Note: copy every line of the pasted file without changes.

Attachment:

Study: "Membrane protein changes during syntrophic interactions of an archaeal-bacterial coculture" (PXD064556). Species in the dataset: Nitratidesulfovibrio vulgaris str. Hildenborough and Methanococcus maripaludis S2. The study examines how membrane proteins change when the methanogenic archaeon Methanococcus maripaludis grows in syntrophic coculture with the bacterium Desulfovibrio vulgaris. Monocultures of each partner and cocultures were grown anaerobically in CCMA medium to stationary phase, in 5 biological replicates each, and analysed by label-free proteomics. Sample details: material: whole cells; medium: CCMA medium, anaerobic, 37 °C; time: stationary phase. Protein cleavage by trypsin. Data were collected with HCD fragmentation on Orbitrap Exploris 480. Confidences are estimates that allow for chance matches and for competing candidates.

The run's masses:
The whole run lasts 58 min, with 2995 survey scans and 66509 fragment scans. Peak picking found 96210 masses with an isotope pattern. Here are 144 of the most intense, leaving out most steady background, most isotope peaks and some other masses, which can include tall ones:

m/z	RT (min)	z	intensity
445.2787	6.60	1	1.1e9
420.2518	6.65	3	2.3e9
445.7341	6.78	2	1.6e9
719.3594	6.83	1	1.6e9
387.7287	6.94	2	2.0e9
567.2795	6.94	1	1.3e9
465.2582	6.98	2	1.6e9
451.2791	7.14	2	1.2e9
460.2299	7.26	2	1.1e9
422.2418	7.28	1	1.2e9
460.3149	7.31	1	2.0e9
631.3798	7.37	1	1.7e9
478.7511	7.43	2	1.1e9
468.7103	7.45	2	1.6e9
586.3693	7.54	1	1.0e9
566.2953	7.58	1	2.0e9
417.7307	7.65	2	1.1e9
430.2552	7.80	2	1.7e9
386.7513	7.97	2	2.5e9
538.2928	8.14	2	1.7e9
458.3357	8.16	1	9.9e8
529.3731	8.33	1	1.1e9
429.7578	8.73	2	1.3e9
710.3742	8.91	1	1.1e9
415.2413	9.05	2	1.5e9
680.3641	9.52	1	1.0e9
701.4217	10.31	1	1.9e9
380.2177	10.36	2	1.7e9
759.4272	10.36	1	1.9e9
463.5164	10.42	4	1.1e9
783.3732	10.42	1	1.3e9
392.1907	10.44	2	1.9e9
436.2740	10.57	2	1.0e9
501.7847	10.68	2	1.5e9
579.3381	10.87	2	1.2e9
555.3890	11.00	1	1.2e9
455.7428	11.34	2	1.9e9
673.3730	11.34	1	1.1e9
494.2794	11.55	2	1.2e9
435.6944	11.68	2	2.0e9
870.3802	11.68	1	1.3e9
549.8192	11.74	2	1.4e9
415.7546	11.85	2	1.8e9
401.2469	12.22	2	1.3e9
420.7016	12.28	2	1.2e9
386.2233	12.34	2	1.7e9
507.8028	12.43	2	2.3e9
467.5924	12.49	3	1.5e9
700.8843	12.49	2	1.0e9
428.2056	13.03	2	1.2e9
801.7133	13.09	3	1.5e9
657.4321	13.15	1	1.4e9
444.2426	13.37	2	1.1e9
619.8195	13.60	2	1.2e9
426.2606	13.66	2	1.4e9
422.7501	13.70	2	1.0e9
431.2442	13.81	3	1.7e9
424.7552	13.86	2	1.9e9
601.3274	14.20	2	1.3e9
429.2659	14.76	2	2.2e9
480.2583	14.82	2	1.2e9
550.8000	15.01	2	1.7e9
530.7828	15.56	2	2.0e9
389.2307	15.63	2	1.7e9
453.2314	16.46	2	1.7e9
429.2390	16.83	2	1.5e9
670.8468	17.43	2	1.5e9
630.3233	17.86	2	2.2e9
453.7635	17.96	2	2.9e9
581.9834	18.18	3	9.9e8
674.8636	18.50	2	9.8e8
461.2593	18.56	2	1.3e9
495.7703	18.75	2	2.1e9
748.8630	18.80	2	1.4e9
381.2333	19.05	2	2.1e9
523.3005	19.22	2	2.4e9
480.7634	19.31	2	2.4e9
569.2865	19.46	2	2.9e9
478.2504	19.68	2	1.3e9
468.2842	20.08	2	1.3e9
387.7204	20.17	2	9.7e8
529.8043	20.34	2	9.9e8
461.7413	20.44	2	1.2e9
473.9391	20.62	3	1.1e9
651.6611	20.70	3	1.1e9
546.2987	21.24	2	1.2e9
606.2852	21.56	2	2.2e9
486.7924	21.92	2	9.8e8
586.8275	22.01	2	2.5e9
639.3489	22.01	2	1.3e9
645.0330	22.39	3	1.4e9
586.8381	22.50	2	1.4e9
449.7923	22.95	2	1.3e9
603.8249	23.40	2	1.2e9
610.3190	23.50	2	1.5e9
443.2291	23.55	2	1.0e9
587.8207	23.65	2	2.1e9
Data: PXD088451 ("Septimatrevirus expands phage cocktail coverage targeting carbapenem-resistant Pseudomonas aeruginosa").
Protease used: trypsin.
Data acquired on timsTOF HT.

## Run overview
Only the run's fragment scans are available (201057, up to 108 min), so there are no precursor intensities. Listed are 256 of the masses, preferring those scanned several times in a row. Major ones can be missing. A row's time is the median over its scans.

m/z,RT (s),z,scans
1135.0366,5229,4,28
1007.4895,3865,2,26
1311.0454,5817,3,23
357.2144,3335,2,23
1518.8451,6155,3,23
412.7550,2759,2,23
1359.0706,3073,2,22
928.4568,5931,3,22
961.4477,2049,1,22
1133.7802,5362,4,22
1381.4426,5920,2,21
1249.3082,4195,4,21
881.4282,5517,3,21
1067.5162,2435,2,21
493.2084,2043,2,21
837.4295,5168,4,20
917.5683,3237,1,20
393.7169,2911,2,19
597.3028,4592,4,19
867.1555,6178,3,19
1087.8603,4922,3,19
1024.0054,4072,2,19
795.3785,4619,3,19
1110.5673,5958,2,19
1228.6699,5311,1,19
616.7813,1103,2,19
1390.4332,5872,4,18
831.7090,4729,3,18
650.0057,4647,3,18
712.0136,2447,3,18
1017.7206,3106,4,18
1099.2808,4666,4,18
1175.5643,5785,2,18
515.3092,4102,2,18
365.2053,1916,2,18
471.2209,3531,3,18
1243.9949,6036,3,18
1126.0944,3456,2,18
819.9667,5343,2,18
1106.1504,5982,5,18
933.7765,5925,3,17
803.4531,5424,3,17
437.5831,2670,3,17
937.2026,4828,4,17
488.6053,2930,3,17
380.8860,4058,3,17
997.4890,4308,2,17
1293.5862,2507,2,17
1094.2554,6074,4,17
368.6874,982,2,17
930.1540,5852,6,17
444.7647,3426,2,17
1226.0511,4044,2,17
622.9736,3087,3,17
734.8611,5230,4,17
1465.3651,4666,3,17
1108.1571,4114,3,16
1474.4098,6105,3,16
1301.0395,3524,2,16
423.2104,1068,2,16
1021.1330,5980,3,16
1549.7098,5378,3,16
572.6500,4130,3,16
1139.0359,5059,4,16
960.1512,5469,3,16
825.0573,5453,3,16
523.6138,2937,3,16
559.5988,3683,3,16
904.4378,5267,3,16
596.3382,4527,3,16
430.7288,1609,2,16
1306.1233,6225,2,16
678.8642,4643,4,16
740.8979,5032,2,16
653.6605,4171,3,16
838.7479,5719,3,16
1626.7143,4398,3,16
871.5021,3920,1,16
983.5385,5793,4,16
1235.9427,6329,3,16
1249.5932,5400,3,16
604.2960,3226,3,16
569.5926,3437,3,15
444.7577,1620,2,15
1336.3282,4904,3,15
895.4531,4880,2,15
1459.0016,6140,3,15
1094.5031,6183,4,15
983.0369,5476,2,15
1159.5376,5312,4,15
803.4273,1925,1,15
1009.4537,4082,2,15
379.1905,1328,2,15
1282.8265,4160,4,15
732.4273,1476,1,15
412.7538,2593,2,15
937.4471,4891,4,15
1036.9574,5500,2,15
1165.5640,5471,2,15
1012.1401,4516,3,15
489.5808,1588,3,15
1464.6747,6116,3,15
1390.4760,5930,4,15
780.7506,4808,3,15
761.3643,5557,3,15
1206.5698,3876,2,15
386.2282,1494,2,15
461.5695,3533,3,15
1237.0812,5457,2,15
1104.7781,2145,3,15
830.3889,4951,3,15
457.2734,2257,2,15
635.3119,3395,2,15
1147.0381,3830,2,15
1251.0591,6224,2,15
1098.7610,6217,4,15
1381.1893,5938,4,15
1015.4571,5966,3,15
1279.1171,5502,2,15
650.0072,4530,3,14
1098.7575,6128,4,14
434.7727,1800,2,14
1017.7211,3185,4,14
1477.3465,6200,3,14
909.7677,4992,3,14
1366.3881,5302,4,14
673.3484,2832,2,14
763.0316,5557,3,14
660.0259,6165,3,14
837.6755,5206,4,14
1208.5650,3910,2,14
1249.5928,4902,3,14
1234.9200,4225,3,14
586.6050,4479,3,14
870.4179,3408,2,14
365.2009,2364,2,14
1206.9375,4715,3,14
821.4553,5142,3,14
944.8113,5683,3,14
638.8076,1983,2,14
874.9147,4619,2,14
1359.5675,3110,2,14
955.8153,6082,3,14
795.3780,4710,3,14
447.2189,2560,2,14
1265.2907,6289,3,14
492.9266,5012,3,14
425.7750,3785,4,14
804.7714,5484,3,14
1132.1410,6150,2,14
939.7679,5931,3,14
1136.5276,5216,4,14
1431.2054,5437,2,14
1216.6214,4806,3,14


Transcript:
Study: "Membrane protein changes during syntrophic interactions of an archaeal-bacterial coculture" (PXD064556). Species in the dataset: Nitratidesulfovibrio vulgaris str. Hildenborough and Methanococcus maripaludis S2. The study examines how membrane proteins change when the methanogenic archaeon Methanococcus maripaludis grows in syntrophic coculture with the bacterium Desulfovibrio vulgaris. Monocultures of each partner and cocultures were grown anaerobically in CCMA medium to stationary phase, in 5 biological replicates each, and analysed by label-free proteomics. Sample details: material: whole cells; medium: CCMA medium, anaerobic, 37 °C; time: stationary phase. Protein cleavage by trypsin. Data were collected with HCD fragmentation on Orbitrap Exploris 480. Confidences are estimates that allow for chance matches and for competing candidates.

The run's masses:
The whole run lasts 58 min, with 2995 survey scans and 66509 fragment scans. Peak picking found 96210 masses with an isotope pattern. Here are 144 of the most intense, leaving out most steady background, most isotope peaks and some other masses, which can include tall ones:

m/z	RT (min)	z	intensity
445.2787	6.60	1	1.1e9
420.2518	6.65	3	2.3e9
445.7341	6.78	2	1.6e9
719.3594	6.83	1	1.6e9
387.7287	6.94	2	2.0e9
567.2795	6.94	1	1.3e9
465.2582	6.98	2	1.6e9
451.2791	7.14	2	1.2e9
460.2299	7.26	2	1.1e9
422.2418	7.28	1	1.2e9
460.3149	7.31	1	2.0e9
631.3798	7.37	1	1.7e9
478.7511	7.43	2	1.1e9
468.7103	7.45	2	1.6e9
586.3693	7.54	1	1.0e9
566.2953	7.58	1	2.0e9
417.7307	7.65	2	1.1e9
430.2552	7.80	2	1.7e9
386.7513	7.97	2	2.5e9
538.2928	8.14	2	1.7e9
458.3357	8.16	1	9.9e8
529.3731	8.33	1	1.1e9
429.7578	8.73	2	1.3e9
710.3742	8.91	1	1.1e9
415.2413	9.05	2	1.5e9
680.3641	9.52	1	1.0e9
701.4217	10.31	1	1.9e9
380.2177	10.36	2	1.7e9
759.4272	10.36	1	1.9e9
463.5164	10.42	4	1.1e9
783.3732	10.42	1	1.3e9
392.1907	10.44	2	1.9e9
436.2740	10.57	2	1.0e9
501.7847	10.68	2	1.5e9
579.3381	10.87	2	1.2e9
555.3890	11.00	1	1.2e9
455.7428	11.34	2	1.9e9
673.3730	11.34	1	1.1e9
494.2794	11.55	2	1.2e9
435.6944	11.68	2	2.0e9
870.3802	11.68	1	1.3e9
549.8192	11.74	2	1.4e9
415.7546	11.85	2	1.8e9
401.2469	12.22	2	1.3e9
420.7016	12.28	2	1.2e9
386.2233	12.34	2	1.7e9
507.8028	12.43	2	2.3e9
467.5924	12.49	3	1.5e9
700.8843	12.49	2	1.0e9
428.2056	13.03	2	1.2e9
801.7133	13.09	3	1.5e9
657.4321	13.15	1	1.4e9
444.2426	13.37	2	1.1e9
619.8195	13.60	2	1.2e9
426.2606	13.66	2	1.4e9
422.7501	13.70	2	1.0e9
431.2442	13.81	3	1.7e9
424.7552	13.86	2	1.9e9
601.3274	14.20	2	1.3e9
429.2659	14.76	2	2.2e9
480.2583	14.82	2	1.2e9
550.8000	15.01	2	1.7e9
530.7828	15.56	2	2.0e9
389.2307	15.63	2	1.7e9
453.2314	16.46	2	1.7e9
429.2390	16.83	2	1.5e9
670.8468	17.43	2	1.5e9
630.3233	17.86	2	2.2e9
453.7635	17.96	2	2.9e9
581.9834	18.18	3	9.9e8
674.8636	18.50	2	9.8e8
461.2593	18.56	2	1.3e9
495.7703	18.75	2	2.1e9
748.8630	18.80	2	1.4e9
381.2333	19.05	2	2.1e9
523.3005	19.22	2	2.4e9
480.7634	19.31	2	2.4e9
569.2865	19.46	2	2.9e9
478.2504	19.68	2	1.3e9
468.2842	20.08	2	1.3e9
387.7204	20.17	2	9.7e8
529.8043	20.34	2	9.9e8
461.7413	20.44	2	1.2e9
473.9391	20.62	3	1.1e9
651.6611	20.70	3	1.1e9
546.2987	21.24	2	1.2e9
606.2852	21.56	2	2.2e9
486.7924	21.92	2	9.8e8
586.8275	22.01	2	2.5e9
639.3489	22.01	2	1.3e9
645.0330	22.39	3	1.4e9
586.8381	22.50	2	1.4e9
449.7923	22.95	2	1.3e9
603.8249	23.40	2	1.2e9
610.3190	23.50	2	1.5e9
443.2291	23.55	2	1.0e9
587.8207	23.65	2	2.1e9
Data: PXD088451 ("Septimatrevirus expands phage cocktail coverage targeting carbapenem-resistant Pseudomonas aeruginosa").
Protease used: trypsin.
Data acquired on timsTOF HT.

## Run overview
Only the run's fragment scans are available (201057, up to 108 min), so there are no precursor intensities. Listed are 256 of the masses, preferring those scanned several times in a row. Major ones can be missing. A row's time is the median over its scans.

m/z,RT (s),z,scans
1135.0366,5229,4,28
1007.4895,3865,2,26
1311.0454,5817,3,23
357.2144,3335,2,23
1518.8451,6155,3,23
412.7550,2759,2,23
1359.0706,3073,2,22
928.4568,5931,3,22
961.4477,2049,1,22
1133.7802,5362,4,22
1381.4426,5920,2,21
1249.3082,4195,4,21
881.4282,5517,3,21
1067.5162,2435,2,21
493.2084,2043,2,21
837.4295,5168,4,20
917.5683,3237,1,20
393.7169,2911,2,19
597.3028,4592,4,19
867.1555,6178,3,19
1087.8603,4922,3,19
1024.0054,4072,2,19
795.3785,4619,3,19
1110.5673,5958,2,19
1228.6699,5311,1,19
616.7813,1103,2,19
1390.4332,5872,4,18
831.7090,4729,3,18
650.0057,4647,3,18
712.0136,2447,3,18
1017.7206,3106,4,18
1099.2808,4666,4,18
1175.5643,5785,2,18
515.3092,4102,2,18
365.2053,1916,2,18
471.2209,3531,3,18
1243.9949,6036,3,18
1126.0944,3456,2,18
819.9667,5343,2,18
1106.1504,5982,5,18
933.7765,5925,3,17
803.4531,5424,3,17
437.5831,2670,3,17
937.2026,4828,4,17
488.6053,2930,3,17
380.8860,4058,3,17
997.4890,4308,2,17
1293.5862,2507,2,17
1094.2554,6074,4,17
368.6874,982,2,17
930.1540,5852,6,17
444.7647,3426,2,17
1226.0511,4044,2,17
622.9736,3087,3,17
734.8611,5230,4,17
1465.3651,4666,3,17
1108.1571,4114,3,16
1474.4098,6105,3,16
1301.0395,3524,2,16
423.2104,1068,2,16
1021.1330,5980,3,16
1549.7098,5378,3,16
572.6500,4130,3,16
1139.0359,5059,4,16
960.1512,5469,3,16
825.0573,5453,3,16
523.6138,2937,3,16
559.5988,3683,3,16
904.4378,5267,3,16
596.3382,4527,3,16
430.7288,1609,2,16
1306.1233,6225,2,16
678.8642,4643,4,16
740.8979,5032,2,16
653.6605,4171,3,16
838.7479,5719,3,16
1626.7143,4398,3,16
871.5021,3920,1,16
983.5385,5793,4,16
1235.9427,6329,3,16
1249.5932,5400,3,16
604.2960,3226,3,16
569.5926,3437,3,15
444.7577,1620,2,15
1336.3282,4904,3,15
895.4531,4880,2,15
1459.0016,6140,3,15
1094.5031,6183,4,15
983.0369,5476,2,15
1159.5376,5312,4,15
803.4273,1925,1,15
1009.4537,4082,2,15
379.1905,1328,2,15
1282.8265,4160,4,15
732.4273,1476,1,15
412.7538,2593,2,15
937.4471,4891,4,15
1036.9574,5500,2,15
1165.5640,5471,2,15
1012.1401,4516,3,15
489.5808,1588,3,15
1464.6747,6116,3,15
1390.4760,5930,4,15
780.7506,4808,3,15
761.3643,5557,3,15
1206.5698,3876,2,15
386.2282,1494,2,15
461.5695,3533,3,15
1237.0812,5457,2,15
1104.7781,2145,3,15
830.3889,4951,3,15
457.2734,2257,2,15
635.3119,3395,2,15
1147.0381,3830,2,15
1251.0591,6224,2,15
1098.7610,6217,4,15
1381.1893,5938,4,15
1015.4571,5966,3,15
1279.1171,5502,2,15
650.0072,4530,3,14
1098.7575,6128,4,14
434.7727,1800,2,14
1017.7211,3185,4,14
1477.3465,6200,3,14
909.7677,4992,3,14
1366.3881,5302,4,14
673.3484,2832,2,14
763.0316,5557,3,14
660.0259,6165,3,14
837.6755,5206,4,14
1208.5650,3910,2,14
1249.5928,4902,3,14
1234.9200,4225,3,14
586.6050,4479,3,14
870.4179,3408,2,14
365.2009,2364,2,14
1206.9375,4715,3,14
821.4553,5142,3,14
944.8113,5683,3,14
638.8076,1983,2,14
874.9147,4619,2,14
1359.5675,3110,2,14
955.8153,6082,3,14
795.3780,4710,3,14
447.2189,2560,2,14
1265.2907,6289,3,14
492.9266,5012,3,14
425.7750,3785,4,14
804.7714,5484,3,14
1132.1410,6150,2,14
939.7679,5931,3,14
1136.5276,5216,4,14
1431.2054,5437,2,14
1216.6214,4806,3,14